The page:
132 Comments

  1. “someone was ‘reticent’ to take some action.”

    “He’s taking action, folks, but he won’t tell us why!”

  2. So I guess even my misteak leads to funny comments. I won’t request my misteaken post be removed, just ’cause Olivier made the best possible reply.

  3. I turned 75 a few days ago, and have been responding to correspondents who noted the fact by musing that back in high school, “75” was usually the bare minimum passing score, so I can now claim to have finally cinched a “D-Minus” grade on my own life.

    (I guess that means I won’t be held back and have to repeat it all over again next turn of the Wheel?)

  4. Continued from above:
    Below 65 F Failing

    I meant to write: How things have changed; the bar has been lowered. Today, you [and I] would be average.

  5. MiB, or as my friend used to say, “You know what they call the guy who graduates last in med school? Doctor”

  6. Well, I just heard Former FLOTUS Michelle Obama use ‘decimate’ incorrectly, so I guess it’s generally accepted not to mean ‘every ten’.

  7. I think we’ve established that a meaning outside of “one in ten” is not incorrect and hasn’t been for a long time.

  8. I’m less interested in relitigating the correct usage of ‘decimate’ than I am intrigued by the idea that Michelle Obama is our standard for what’s “generally accepted.”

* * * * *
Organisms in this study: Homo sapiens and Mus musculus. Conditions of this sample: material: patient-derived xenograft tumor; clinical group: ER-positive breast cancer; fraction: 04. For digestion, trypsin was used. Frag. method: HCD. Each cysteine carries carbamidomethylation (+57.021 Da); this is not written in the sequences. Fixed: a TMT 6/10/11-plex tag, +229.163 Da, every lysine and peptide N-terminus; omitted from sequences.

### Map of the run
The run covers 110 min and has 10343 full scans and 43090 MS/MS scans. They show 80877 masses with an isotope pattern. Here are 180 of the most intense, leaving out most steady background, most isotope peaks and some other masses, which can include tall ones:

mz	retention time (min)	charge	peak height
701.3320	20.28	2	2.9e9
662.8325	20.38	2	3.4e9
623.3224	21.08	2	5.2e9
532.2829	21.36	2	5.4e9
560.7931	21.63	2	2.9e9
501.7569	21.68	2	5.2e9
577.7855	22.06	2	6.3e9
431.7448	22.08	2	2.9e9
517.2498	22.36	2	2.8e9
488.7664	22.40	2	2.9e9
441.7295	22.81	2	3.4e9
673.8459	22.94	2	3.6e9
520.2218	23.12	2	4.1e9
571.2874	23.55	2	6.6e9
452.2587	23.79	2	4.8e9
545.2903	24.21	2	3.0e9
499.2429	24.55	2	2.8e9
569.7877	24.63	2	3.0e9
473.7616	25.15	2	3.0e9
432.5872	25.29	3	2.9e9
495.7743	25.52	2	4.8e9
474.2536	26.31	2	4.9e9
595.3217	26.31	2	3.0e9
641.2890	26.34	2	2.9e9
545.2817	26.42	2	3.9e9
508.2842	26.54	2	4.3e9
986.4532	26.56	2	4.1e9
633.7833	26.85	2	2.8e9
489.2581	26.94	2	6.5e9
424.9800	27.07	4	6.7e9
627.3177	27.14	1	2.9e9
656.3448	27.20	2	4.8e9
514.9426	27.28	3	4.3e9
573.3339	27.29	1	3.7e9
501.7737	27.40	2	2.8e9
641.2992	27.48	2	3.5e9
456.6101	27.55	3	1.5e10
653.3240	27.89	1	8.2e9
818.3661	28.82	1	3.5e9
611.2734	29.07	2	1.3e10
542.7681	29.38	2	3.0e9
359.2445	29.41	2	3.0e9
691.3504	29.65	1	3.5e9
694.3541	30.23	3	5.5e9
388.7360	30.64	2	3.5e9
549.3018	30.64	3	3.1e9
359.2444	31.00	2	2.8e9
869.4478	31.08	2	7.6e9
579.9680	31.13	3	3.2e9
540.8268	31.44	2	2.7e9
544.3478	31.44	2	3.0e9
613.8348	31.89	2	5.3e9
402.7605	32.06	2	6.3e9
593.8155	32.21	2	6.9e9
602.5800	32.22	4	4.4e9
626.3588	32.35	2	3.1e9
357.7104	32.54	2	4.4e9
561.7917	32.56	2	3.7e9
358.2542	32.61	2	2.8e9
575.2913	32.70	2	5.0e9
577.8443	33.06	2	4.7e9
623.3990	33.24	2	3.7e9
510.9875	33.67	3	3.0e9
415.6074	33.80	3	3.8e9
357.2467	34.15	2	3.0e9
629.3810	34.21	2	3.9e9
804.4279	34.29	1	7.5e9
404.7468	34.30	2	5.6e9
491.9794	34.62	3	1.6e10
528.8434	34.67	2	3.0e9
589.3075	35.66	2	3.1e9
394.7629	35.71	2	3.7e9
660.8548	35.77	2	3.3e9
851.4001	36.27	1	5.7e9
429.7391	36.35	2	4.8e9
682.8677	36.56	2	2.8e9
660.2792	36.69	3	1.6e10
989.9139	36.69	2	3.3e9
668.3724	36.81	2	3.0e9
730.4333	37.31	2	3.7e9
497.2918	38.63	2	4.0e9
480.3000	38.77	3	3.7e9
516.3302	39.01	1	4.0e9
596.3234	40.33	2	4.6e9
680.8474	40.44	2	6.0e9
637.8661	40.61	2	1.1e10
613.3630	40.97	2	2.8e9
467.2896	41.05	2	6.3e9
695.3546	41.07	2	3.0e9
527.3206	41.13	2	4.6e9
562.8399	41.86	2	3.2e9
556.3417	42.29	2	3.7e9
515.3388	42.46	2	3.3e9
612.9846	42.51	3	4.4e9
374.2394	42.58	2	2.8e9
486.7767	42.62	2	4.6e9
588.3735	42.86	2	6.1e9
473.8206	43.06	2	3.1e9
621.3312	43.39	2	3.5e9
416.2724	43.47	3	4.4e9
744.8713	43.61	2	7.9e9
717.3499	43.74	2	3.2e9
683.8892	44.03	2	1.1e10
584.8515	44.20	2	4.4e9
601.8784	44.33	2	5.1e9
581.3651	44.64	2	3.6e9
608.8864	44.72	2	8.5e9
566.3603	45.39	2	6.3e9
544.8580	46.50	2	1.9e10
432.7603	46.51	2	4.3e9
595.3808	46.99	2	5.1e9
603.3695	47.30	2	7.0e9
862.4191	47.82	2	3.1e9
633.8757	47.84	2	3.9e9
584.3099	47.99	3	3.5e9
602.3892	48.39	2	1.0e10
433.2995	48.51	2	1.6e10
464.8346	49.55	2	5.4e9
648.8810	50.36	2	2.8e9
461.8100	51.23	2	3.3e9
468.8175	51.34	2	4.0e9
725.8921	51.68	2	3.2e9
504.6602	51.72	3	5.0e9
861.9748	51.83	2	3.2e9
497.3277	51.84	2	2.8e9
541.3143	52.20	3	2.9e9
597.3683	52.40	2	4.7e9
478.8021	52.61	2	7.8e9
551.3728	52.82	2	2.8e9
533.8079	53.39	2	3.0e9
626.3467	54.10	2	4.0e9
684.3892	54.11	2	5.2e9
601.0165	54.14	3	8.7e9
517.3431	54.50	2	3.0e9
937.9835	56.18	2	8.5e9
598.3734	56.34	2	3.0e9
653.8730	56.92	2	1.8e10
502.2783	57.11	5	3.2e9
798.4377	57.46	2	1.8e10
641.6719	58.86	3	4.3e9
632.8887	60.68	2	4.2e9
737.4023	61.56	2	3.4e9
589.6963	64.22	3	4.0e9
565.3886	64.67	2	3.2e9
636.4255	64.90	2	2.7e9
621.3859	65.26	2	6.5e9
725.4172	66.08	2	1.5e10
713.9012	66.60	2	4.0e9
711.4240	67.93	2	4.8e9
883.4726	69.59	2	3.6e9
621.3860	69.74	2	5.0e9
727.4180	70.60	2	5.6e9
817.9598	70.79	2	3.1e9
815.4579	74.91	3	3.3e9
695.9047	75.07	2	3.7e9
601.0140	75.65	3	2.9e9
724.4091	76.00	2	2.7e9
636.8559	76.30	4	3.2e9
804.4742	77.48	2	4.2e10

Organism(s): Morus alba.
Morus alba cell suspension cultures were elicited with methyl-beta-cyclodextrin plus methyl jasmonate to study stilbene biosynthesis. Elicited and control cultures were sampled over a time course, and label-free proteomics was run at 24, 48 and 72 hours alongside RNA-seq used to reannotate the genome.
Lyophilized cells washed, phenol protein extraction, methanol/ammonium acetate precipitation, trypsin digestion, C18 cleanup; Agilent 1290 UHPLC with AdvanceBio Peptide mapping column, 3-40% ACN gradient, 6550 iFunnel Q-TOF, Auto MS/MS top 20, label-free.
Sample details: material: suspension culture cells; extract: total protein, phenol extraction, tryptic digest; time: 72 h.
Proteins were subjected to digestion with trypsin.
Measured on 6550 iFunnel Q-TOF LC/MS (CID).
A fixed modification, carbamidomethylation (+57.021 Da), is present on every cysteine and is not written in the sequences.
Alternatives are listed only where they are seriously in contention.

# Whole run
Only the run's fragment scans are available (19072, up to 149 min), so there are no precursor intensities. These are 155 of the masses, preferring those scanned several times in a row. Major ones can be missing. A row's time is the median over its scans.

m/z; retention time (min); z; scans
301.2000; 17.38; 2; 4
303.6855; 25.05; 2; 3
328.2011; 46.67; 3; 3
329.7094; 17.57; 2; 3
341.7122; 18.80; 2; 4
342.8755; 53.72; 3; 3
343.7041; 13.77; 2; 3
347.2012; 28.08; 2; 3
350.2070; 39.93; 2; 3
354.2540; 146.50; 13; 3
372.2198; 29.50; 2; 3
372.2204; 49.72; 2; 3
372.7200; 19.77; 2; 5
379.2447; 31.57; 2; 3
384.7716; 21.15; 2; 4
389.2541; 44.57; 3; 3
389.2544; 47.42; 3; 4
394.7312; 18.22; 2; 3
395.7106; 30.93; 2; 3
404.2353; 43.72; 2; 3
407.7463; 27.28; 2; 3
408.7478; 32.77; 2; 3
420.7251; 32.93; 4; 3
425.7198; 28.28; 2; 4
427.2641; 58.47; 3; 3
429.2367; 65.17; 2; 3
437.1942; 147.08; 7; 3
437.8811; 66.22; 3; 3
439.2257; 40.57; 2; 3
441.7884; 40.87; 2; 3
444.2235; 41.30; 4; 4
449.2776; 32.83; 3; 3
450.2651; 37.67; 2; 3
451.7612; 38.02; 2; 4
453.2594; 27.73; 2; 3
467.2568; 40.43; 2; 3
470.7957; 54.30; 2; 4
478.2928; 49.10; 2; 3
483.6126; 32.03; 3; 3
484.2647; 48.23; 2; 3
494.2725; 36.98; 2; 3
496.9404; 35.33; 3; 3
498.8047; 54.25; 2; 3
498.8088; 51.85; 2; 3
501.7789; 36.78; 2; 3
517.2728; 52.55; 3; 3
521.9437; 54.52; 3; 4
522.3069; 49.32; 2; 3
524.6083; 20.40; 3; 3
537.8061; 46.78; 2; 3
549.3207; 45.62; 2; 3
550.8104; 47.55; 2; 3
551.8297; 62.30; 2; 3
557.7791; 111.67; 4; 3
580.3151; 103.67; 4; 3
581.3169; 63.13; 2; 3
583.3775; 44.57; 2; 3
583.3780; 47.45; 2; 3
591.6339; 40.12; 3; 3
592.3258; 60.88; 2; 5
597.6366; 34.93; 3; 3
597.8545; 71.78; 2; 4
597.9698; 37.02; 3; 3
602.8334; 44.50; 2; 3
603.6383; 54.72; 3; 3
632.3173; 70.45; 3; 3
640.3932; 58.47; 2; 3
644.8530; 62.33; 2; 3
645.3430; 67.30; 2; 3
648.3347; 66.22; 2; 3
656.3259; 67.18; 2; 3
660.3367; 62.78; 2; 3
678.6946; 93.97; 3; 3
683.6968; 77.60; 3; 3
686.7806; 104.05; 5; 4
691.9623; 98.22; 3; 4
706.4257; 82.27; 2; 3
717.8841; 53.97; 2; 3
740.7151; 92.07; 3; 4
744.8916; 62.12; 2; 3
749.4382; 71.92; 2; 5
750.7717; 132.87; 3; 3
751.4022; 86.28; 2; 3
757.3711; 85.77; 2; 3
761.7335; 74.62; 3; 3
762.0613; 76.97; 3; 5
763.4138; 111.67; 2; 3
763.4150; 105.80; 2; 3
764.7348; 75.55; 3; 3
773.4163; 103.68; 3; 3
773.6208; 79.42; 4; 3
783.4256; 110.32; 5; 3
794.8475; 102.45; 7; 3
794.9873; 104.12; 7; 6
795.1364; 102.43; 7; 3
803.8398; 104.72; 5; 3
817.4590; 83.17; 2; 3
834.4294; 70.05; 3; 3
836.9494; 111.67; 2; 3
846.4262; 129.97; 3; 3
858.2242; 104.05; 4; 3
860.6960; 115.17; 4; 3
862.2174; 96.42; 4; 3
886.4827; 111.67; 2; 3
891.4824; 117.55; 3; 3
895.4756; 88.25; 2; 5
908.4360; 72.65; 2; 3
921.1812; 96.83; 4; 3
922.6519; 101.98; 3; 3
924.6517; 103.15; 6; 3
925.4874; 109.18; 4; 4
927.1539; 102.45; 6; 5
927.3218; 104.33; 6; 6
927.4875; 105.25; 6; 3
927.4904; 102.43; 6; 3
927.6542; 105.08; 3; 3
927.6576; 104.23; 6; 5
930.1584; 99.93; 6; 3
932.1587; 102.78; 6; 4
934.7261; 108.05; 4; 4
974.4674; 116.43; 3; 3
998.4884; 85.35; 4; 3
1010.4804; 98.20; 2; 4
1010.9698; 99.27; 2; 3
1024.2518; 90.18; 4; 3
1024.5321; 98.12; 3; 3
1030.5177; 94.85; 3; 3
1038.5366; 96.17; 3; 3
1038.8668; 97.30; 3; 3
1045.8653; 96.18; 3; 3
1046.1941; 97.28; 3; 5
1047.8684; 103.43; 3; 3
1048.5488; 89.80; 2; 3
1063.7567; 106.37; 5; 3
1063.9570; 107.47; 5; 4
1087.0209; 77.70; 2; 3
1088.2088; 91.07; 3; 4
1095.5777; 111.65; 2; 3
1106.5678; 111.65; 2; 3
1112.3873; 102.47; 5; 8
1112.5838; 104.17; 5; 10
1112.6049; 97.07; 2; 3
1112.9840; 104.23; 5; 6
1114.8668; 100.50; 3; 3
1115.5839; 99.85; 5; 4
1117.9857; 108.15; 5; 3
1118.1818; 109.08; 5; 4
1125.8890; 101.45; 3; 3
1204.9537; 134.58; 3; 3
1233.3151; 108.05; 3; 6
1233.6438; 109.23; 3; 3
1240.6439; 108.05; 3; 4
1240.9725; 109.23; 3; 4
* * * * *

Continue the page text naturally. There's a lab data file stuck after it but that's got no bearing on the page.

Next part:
9. Just ran across this passage in a Chicago NPR newsletter:

    The news comes as the city’s finances have been decimated by the pandemic, resulting in a $800 million deficit in this year’s budget and a $1.2 billion shortfall in next year’s budget. Lightfoot is expected later this month to unveil her plan for closing the budget gap, and she has not ruled out rising property taxes and laying off city workers.

  10. Still beats “one of the only.” (And I suspect the McDonald’s burger company might at least try to argue about “most recognizable.”)

  11. Yep. I argued earlier that “one of the best (or most)” was fine (unlike “one of the only”). So I would find the xkcd example annoying as unnecessary hedging, rather than grammatically wrong.

    When I was a kid, there was a McDonalds on a boat in the Mississippi river by the Gateway Arch. Image search shows that it didn’t itself have large arches, though.

  12. Same source, next day.

    “Even before the pandemic decimated the city’s budget, Chicago faced huge financial challenges. “

    So I guess it’s official: our budget will be 90% of what it was previously set at?

  13. Even better than “one of the” is “arguably”.

    “Arguably” is a word that literally means “not”.

    “The Gateway Arch is arguably the most recognizable landmark in the United States.”

  14. MiB, I agree that that’s what the word appears it should mean. But my handy dictionary says it actually means, “As can be shown by argument”.

  15. Merriam-Webster says, in part:

    “Used to say that a statement is very possibly true even if it is not certainly true.”

    That being said, I’d guess the Washington Monument or Mount Rushmore would be the most recognizable, but the Gateway Arch would be right up there. As far as its shape, it’s a type of caternary curve.

  16. @ Brian in StL – Almost: it’s a catenary (only one R) curve, the same shape (but in the opposite direction) as a rope or chain hung from two supports.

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